Whole Body Vibration Improves Muscle Mass, Movement in 3 Pompe Children
An intervention involving whole body vibration therapy showed promise for improving movement ability and muscle composition in a small study involving three children with non-classic infantile-onset Pompe disease.
The study, “Vibration assisted rehabilitation in patients with Pompe disease: A case series,” was published in the Journal of Musculoskeletal and Neuronal Interactions.
Whole body vibration, or WBV, is just what it sounds like: a therapy that involves vibrating the entire body. This prompts the body’s muscles to make small adjustments as they try to compensate for the movement of the vibrations, which may ultimately help to strengthen muscles.
In this study, researchers in Germany presented outcomes for three children with non-classic infantile-onset Pompe disease who underwent a WBV-based intervention. The intervention started with 13 days of intense training in a hospital, followed by three months where WBV was continued at home. Then participants did another six days of intense in-hospital training, followed by another three months of at-home therapy.
The program could be repeated for a second year with adjustments in the duration of the intensive training and home training periods.
“WBV, which can be adapted to the patient’s abilities and stimulates the muscle without the need of overly strenuous exercises, may be a useful addition to the physiotherapy treatment,” the scientists wrote.
At the start of therapy, the three children were 5, 7, and 8 years old, and all were on standard enzyme replacement therapy. A number of measurements were taken at the start of the intervention, and again after six months and one year (a six-month follow-up).
Among the noteworthy outcomes, two of the three patients exhibited a marked increase in lean mass index (LMI), which is a measure of the non-fat composition of the body, particularly muscle. Specifically, LMI increased by 0.319 kilograms per square meter (kg/m2) in one child, and by 0.721 kg/m2 in the other. The increases in LMI also were accompanied by increases in measures of bone health.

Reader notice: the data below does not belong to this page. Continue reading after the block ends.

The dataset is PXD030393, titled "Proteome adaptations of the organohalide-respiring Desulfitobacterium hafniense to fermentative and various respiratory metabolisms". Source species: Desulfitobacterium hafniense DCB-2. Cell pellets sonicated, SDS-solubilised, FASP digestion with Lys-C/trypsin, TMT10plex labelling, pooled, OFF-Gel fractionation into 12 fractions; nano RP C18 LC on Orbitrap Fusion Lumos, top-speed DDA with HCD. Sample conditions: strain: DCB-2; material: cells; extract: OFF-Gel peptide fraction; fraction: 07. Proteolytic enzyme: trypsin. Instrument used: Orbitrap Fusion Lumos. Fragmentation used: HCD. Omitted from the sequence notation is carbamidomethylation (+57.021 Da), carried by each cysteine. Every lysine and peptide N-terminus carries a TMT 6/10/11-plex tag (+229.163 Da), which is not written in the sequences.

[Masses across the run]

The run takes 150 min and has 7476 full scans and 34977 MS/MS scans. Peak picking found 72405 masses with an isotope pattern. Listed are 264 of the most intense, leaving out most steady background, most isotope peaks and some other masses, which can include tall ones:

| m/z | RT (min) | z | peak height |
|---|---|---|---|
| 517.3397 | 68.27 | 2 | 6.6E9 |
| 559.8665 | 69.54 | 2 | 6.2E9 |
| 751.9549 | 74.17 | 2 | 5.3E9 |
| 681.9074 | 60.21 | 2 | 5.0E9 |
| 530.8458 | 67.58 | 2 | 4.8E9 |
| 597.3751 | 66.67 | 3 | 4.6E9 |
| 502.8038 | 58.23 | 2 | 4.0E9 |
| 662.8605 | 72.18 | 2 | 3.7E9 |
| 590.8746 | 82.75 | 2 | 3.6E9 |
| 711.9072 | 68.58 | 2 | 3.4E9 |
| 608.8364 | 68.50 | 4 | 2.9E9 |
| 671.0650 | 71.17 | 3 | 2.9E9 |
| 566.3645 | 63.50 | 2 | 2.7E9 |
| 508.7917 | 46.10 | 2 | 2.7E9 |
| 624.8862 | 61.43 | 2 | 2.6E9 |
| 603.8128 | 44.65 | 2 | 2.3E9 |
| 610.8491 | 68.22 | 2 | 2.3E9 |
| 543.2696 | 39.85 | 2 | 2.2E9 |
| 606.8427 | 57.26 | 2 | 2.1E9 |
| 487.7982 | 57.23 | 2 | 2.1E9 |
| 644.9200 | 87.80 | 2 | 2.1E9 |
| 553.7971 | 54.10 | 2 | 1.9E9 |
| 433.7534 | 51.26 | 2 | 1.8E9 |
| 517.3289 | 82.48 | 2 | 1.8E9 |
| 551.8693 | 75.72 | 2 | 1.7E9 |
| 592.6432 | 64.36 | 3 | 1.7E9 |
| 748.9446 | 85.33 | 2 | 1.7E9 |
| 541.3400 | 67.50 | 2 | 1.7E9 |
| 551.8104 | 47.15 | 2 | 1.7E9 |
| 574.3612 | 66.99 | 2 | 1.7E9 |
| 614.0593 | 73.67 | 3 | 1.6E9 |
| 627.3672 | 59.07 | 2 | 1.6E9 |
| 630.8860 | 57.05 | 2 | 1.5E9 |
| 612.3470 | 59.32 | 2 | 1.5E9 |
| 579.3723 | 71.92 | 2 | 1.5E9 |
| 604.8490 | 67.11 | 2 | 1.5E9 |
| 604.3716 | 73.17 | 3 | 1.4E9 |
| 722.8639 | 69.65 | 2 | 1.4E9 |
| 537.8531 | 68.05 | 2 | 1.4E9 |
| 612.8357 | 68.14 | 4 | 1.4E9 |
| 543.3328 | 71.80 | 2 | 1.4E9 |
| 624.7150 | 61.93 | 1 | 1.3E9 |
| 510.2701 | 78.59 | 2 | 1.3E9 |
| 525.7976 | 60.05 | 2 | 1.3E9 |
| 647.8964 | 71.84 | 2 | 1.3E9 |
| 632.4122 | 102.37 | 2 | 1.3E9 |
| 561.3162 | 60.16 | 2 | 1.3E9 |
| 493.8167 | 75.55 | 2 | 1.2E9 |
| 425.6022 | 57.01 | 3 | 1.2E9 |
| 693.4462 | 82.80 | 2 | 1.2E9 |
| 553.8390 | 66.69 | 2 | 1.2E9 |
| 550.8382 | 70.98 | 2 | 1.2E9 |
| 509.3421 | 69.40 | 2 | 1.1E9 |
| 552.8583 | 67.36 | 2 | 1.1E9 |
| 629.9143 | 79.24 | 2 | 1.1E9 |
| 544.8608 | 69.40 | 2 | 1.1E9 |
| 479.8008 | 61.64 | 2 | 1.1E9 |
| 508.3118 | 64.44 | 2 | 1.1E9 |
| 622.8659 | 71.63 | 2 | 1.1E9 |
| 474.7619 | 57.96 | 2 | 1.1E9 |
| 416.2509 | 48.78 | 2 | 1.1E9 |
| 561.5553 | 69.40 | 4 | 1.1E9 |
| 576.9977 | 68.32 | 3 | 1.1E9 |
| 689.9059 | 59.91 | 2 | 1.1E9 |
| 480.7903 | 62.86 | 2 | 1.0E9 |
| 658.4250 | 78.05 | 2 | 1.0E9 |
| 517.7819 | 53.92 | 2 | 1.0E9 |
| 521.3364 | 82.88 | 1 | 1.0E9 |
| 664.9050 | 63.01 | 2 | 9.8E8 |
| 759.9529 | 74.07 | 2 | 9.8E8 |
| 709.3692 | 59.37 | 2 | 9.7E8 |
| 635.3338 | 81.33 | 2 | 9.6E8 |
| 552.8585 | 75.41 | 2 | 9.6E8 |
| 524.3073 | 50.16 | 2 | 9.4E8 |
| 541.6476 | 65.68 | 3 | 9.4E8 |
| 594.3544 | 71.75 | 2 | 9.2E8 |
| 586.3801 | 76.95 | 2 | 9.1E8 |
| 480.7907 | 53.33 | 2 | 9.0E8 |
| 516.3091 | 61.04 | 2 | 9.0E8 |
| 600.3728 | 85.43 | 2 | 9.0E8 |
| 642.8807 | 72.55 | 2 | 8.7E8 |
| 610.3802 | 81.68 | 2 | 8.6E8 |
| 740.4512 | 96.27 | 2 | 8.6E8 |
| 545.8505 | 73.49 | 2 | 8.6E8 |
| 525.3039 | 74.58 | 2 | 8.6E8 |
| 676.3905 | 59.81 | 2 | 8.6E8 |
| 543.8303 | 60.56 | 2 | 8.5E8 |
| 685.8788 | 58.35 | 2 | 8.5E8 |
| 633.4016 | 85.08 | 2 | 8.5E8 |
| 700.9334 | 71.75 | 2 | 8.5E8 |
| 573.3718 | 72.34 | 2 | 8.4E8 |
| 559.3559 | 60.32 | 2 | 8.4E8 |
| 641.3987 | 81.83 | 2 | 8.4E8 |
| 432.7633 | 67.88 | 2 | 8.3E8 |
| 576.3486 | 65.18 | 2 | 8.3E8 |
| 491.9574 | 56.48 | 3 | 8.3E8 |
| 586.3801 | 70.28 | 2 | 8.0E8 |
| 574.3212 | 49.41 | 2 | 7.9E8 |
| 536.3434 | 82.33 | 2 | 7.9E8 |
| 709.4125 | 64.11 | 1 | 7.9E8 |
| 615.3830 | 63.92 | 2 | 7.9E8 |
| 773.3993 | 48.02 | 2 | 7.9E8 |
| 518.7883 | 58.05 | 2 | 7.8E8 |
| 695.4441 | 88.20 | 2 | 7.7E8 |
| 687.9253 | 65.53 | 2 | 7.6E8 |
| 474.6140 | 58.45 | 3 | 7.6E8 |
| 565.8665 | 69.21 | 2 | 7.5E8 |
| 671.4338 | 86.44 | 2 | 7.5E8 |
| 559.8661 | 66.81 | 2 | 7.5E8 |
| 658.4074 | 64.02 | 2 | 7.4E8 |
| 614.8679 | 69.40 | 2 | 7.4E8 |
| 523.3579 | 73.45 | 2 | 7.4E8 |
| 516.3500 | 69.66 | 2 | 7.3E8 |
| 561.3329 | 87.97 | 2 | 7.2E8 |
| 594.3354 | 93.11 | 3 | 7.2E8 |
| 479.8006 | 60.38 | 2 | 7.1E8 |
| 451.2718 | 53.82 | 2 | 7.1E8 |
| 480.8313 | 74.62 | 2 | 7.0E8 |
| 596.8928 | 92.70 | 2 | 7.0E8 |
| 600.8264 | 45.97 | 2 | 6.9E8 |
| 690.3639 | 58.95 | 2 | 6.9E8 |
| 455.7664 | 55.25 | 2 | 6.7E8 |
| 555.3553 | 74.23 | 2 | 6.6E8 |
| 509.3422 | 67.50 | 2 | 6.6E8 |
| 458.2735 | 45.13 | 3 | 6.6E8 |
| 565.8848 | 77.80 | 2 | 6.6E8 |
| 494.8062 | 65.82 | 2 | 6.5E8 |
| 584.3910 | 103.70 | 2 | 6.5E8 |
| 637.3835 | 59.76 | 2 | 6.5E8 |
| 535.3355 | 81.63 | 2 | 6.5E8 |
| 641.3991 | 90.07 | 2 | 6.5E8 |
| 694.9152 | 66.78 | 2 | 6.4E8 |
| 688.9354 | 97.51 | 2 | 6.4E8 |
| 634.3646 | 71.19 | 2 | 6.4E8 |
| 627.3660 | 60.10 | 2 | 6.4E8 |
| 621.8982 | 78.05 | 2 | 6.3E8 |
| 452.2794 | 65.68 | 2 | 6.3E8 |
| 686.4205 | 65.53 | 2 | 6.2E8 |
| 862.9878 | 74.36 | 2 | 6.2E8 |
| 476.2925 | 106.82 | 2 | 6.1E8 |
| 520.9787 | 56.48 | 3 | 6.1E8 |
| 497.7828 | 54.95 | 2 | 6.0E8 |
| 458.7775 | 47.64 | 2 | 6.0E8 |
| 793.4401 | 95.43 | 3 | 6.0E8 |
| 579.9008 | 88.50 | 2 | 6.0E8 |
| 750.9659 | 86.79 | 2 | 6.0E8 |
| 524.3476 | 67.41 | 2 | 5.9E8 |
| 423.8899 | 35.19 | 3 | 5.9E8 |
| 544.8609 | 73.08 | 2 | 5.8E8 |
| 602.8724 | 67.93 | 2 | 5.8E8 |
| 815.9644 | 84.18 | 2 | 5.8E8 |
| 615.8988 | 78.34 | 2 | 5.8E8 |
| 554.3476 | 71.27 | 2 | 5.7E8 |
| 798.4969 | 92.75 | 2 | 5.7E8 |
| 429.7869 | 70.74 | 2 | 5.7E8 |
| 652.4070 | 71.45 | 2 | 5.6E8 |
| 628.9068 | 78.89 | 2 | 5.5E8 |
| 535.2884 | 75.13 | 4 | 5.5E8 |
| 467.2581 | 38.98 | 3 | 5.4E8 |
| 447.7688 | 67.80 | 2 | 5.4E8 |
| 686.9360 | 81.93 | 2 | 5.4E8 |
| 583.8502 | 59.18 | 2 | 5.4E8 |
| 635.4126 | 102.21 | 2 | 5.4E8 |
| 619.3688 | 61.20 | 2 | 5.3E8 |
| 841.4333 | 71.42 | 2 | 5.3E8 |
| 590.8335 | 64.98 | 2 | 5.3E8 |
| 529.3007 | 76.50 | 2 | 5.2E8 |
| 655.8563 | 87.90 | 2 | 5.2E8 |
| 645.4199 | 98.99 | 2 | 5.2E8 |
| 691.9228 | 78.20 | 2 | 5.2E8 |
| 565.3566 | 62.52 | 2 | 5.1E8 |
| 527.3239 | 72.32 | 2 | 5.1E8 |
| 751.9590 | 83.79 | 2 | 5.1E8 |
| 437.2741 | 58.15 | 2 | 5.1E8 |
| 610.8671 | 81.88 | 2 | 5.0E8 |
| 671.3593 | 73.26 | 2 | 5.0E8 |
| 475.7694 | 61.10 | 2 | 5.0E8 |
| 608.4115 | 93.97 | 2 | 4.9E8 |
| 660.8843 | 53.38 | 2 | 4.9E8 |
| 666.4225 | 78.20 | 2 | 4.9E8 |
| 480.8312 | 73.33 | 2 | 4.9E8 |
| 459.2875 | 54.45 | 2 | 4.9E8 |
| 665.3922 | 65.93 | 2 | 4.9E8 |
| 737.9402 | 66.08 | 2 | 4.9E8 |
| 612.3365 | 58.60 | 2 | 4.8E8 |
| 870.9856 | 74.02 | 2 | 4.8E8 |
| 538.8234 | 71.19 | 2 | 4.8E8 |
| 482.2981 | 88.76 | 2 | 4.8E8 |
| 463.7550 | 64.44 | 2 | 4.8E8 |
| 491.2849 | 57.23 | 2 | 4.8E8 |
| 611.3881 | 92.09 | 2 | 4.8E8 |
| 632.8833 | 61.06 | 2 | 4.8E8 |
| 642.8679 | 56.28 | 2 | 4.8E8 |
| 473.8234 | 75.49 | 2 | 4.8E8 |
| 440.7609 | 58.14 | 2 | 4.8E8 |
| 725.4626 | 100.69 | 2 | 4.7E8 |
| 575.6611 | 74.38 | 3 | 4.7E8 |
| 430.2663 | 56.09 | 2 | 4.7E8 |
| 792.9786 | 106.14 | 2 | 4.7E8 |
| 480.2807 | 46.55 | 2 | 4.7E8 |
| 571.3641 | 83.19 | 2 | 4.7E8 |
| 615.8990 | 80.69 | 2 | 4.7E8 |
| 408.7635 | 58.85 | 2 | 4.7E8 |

These two children also showed improvements in physical function: in one child, trunk control had significantly increased, as did muscle strength in the pelvis and shoulder region. The investigators added that the other child “could raise his trunk more easily and hold this position for longer periods of time” by the end of the program.
In the third child, LMI and gross motor skills were either slightly improved or relatively unchanged after a year of the intervention, while measures of bone health and arm and leg strength decreased. The researchers noted that, since Pompe disease is a progressive condition where symptoms typically get worse over time, “even a stabilisation of symptoms displays a positive impact of the therapy.”
The third child also experienced difficulties raising her left arm after about 10 months on the WBV intervention. The researchers said that it’s possible this arose as a consequence of the intervention itself, but thought that progressive muscle damage due to Pompe disease was the more likely explanation.
“Our results show, that WBV combined with intensive training did not show serious side effects apart from natural progression in the cases reported,” the researchers wrote.
The team stressed that this was a small study, so it’s impossible to make broad conclusions without additional research.
“More studies, with larger cohorts, are needed to further analyse the impact of the WBV on patients with infantile-onset Pompe disease,” the researchers concluded.